Earthquake 200(1)5: Are Pakistanis mobilised best when calamities are of colossal magnitudes?
A 100 plus schools and almost 9,000 houses have been demolished in Khyber-Pakhtunkhwa (K-P) alone, and even official figures show that the death toll is bordering on 300 people.
Calculating the number of the injured and incapacitated is not difficult to calculate. The earthquake that shook Pakistan on October 26th was not a small calamity by any means. Yet, apart from sporadic sightings of a couple of relief camps, Pakistanis are not mobilised like they were at the time of natural calamities that hit the country in the past.
The initial wave of sympathy seems to have dissipated sooner than usual. The very nation which prides itself on being charitable and unified in times of crises seems to be sitting tight on the whole, barring some exceptions.
What went wrong this time? Or did something go right?
The first reason is a no brainer. Fortunately, the numbers of casualties and people affected are much lower, though each life is precious. Comparing 80,000 deaths and 3.5 million homeless in the 2005 earthquake, and the 2,000 deaths and 20 million affected in the 2010 floods, the numbers this time are drastically less impactful. It seems, thus, that Pakistanis are mobilised best when calamities are of gargantuan proportions. The flip side of the fact that we are a nation that is resilient is that it requires something enormous to move us.
While during the 2005 earthquake Pervez Musharraf was at the helm of affairs, there was a general despondency when it came to reliance on the government, perhaps due to a merger of a leader from the armed forces into the political realm. But in all fairness, the government of the time would have tried its best to mobilise relief and rehabilitation work, yet the tragedy was too huge to grapple with, and the people of every age and from every walk of life stepped up. We saw unification like never before, and Pakistanis were at their effective best.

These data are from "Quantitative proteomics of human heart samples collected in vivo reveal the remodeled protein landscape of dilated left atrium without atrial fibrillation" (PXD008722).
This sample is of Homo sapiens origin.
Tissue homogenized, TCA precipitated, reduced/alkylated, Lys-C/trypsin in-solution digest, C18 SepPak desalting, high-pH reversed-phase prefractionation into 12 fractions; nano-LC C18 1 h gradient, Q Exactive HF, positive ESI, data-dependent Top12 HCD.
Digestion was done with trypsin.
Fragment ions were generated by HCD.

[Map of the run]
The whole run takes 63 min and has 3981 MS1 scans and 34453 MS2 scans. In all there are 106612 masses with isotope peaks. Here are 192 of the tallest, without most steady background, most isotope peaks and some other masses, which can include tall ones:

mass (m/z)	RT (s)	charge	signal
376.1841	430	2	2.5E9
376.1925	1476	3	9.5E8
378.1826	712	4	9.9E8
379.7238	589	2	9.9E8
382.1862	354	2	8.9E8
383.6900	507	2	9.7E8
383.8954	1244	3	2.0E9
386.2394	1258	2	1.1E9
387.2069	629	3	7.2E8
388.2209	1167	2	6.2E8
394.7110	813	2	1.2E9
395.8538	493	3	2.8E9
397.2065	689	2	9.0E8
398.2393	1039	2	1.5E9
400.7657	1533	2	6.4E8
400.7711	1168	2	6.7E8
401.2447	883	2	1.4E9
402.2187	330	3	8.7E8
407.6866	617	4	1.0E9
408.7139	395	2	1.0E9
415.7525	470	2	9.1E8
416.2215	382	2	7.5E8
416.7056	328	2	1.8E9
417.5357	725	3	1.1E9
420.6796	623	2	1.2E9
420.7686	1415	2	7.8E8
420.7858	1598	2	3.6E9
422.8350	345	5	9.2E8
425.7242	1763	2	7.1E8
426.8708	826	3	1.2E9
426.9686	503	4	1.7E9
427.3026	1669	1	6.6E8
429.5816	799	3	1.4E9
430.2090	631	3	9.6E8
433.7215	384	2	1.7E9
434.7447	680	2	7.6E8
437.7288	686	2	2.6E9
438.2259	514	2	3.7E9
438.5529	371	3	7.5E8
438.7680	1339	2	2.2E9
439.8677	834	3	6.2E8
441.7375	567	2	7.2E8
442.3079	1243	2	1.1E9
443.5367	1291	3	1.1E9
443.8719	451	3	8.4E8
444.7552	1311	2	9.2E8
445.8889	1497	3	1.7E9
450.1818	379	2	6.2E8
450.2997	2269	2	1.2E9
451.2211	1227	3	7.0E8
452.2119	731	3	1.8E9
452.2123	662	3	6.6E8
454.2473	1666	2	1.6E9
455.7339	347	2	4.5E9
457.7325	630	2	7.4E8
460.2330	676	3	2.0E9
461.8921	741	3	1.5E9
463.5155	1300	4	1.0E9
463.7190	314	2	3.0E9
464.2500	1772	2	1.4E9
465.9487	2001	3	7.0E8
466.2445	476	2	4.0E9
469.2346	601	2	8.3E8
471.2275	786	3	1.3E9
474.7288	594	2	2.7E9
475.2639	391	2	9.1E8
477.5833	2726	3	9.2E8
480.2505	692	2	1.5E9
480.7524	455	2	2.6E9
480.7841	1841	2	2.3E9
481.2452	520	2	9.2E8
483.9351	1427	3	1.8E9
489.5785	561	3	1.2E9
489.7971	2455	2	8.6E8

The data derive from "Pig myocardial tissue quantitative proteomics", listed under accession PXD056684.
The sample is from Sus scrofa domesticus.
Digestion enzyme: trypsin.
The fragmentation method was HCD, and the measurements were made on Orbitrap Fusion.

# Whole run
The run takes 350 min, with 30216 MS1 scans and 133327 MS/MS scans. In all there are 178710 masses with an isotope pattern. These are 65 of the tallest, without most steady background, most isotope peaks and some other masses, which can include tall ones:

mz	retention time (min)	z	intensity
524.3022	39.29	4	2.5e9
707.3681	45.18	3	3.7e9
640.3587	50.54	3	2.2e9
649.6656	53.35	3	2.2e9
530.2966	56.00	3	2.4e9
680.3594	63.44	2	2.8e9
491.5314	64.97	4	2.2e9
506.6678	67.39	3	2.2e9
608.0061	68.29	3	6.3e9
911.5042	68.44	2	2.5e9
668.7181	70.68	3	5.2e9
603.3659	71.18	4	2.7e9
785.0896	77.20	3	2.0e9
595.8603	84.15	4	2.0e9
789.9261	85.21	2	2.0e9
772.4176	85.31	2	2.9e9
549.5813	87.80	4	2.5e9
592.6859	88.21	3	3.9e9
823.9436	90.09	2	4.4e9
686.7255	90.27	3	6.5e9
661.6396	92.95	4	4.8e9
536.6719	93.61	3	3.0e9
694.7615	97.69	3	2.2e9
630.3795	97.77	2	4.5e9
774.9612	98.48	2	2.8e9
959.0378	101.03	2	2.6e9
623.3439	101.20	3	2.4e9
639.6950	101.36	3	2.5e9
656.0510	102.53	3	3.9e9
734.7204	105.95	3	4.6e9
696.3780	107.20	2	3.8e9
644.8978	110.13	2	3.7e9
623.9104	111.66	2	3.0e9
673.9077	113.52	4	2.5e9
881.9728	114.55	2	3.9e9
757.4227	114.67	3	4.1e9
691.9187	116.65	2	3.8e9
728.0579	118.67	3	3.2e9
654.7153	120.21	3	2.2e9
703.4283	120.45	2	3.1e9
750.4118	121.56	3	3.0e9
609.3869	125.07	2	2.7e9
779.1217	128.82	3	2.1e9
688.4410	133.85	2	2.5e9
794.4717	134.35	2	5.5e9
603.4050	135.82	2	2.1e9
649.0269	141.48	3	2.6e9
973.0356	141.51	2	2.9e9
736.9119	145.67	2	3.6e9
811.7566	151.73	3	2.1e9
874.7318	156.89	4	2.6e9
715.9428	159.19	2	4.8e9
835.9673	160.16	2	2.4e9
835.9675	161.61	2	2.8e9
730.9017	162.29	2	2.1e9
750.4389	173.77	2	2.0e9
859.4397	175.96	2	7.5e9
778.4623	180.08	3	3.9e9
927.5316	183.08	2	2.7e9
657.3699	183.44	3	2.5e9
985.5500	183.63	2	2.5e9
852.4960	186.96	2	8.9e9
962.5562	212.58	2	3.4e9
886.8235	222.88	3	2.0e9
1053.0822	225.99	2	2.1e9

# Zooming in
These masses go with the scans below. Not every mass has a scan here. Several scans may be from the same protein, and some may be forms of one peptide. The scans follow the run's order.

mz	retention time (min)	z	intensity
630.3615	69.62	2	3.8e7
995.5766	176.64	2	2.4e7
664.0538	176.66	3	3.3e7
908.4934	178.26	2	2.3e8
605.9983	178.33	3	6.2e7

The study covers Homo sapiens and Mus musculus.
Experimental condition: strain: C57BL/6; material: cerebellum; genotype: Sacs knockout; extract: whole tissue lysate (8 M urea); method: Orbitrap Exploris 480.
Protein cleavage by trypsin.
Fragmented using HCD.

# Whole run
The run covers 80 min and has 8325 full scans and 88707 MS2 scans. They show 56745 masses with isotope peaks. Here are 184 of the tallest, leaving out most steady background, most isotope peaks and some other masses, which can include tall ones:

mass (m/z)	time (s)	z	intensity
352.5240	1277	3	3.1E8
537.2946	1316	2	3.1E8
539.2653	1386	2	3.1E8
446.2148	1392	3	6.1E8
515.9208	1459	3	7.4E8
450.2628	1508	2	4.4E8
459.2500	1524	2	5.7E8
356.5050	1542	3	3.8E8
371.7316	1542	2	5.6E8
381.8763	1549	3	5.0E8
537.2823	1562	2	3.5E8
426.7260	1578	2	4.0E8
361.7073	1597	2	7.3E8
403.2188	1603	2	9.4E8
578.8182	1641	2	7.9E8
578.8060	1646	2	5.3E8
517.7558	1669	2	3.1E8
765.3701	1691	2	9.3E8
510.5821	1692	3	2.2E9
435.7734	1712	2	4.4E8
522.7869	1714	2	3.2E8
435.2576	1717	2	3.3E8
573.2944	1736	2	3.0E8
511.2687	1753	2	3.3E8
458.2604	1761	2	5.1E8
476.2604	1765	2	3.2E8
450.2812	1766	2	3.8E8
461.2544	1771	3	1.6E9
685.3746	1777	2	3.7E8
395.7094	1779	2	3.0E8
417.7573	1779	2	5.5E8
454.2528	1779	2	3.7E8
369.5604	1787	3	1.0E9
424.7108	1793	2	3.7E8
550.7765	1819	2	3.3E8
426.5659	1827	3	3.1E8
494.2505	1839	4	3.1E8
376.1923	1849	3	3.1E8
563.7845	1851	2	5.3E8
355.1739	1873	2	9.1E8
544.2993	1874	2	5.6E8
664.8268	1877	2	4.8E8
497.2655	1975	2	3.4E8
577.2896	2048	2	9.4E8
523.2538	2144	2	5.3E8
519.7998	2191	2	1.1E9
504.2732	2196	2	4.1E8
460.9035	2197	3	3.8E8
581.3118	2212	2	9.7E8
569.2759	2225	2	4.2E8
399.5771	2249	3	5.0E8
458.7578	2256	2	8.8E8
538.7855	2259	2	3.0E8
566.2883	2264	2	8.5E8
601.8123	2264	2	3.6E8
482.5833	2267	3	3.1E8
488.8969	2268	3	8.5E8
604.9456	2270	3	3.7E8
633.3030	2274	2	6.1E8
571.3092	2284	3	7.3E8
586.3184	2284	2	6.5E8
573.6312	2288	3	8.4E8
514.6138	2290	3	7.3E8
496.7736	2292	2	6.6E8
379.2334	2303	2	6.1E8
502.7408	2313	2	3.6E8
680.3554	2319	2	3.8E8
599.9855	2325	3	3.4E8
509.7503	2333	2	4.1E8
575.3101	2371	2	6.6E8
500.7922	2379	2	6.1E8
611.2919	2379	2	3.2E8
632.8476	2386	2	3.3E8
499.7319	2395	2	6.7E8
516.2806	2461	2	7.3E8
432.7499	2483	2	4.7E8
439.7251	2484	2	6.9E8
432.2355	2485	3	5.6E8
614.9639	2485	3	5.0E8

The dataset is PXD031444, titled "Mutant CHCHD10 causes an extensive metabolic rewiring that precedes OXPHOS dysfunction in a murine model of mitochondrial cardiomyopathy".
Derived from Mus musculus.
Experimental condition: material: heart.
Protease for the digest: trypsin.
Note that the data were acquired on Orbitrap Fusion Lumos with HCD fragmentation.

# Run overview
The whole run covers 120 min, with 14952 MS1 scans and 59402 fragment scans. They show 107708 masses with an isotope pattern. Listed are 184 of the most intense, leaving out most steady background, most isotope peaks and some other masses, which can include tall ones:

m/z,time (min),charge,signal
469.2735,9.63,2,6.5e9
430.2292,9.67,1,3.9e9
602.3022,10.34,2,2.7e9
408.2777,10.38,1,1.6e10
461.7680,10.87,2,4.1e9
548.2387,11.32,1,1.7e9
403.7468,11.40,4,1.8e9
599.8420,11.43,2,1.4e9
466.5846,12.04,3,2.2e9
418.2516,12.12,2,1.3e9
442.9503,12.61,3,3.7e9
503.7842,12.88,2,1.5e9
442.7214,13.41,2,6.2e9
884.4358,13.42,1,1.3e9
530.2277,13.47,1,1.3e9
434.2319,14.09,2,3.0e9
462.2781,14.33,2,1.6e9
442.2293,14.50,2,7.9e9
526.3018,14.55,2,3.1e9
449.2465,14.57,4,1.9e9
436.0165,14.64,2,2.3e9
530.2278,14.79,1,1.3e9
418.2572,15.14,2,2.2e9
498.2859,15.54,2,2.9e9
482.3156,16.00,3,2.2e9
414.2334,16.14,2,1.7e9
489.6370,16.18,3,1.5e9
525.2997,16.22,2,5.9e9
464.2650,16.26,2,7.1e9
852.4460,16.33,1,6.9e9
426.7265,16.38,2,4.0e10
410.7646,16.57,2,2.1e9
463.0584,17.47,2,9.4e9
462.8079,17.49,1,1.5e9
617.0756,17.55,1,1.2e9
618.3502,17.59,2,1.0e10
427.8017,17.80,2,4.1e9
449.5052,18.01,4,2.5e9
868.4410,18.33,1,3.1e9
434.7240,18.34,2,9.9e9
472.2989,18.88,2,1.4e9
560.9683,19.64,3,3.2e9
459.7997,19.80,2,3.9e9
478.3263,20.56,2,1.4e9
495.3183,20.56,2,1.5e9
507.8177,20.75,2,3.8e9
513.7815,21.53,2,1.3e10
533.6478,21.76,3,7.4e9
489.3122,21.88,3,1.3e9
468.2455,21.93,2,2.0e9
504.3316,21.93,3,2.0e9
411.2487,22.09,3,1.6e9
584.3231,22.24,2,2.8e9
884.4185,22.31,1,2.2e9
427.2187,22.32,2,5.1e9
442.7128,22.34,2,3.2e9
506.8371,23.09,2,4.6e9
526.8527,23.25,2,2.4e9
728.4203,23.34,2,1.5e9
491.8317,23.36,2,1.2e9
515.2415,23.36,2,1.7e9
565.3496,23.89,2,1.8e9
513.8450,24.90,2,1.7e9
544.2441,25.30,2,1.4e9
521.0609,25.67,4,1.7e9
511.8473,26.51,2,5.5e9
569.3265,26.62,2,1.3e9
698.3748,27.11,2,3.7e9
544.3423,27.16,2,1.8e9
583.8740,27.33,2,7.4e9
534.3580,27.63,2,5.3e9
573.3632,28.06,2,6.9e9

Comparing the scenario at the time of the 2010 floods and now, one difference is key and glares back at you. In 2010, it was Asif Ali Zardari at centre stage. While it was a democratically elected government, it was practically non-existent in terms of governance. Nothing moved Zardari and the gang it seemed, and he refused to show up even for face saving. Thus, images of the homeless, starving people standing up to their midriffs in the stagnating flood waters, fighting water borne diseases, and people wailing and crying after their children and cattle were swept away, moved the people. The collective sentiment was that it was time that matters were taken into our own hands. ‘Abb khud kuch karna paray ga’ (now we will have to do something ourselves) was the general feeling.
The 2005 earthquake and the 2010 floods resulted in the creation of scores of small non-profit initiatives on both individual and collective levels. Many of the philanthropic organisations that were created back then are still working on ground to help those affected by the 2015 earthquake.
Fast forward to October 2015.
The times have changed, somewhat. Social media is much more mainstream than it was, and even the media as a whole does not fail to put the spotlight on any bit of news, which means the leaders have to show up or they will not be forgiven. Hence, giving credit where due, no one has really been missing in action. Prime Minister Nawaz Sharif has flown back from UK cutting short his trip. Imran Khan, as Chairman of the party that rules K-P, which is the most affected province, has reached.
Both the provincial and federal governments are showing up. Most of all, the armed forces are active as usual in the relief work as well, and the people, willingly or unconsciously, rely on them to take charge of the situation. Thus, while the sympathy is there, the urgency to help is missing, and a sort of complacency has set in.
But the fact remains that this is a country where the infrastructure in the mountainous northern areas is already precariously weak. Our public health facilities are not reliable enough. Winter has set in and as a result of that earthquake, thousands are out in the open in the freezing cold weather, homeless and devastated. Ownership must be taken today as well, irrespective of what the government or the armed forces are doing or not to help the helpless.
Time, yet again, to put in our share.
We owe it.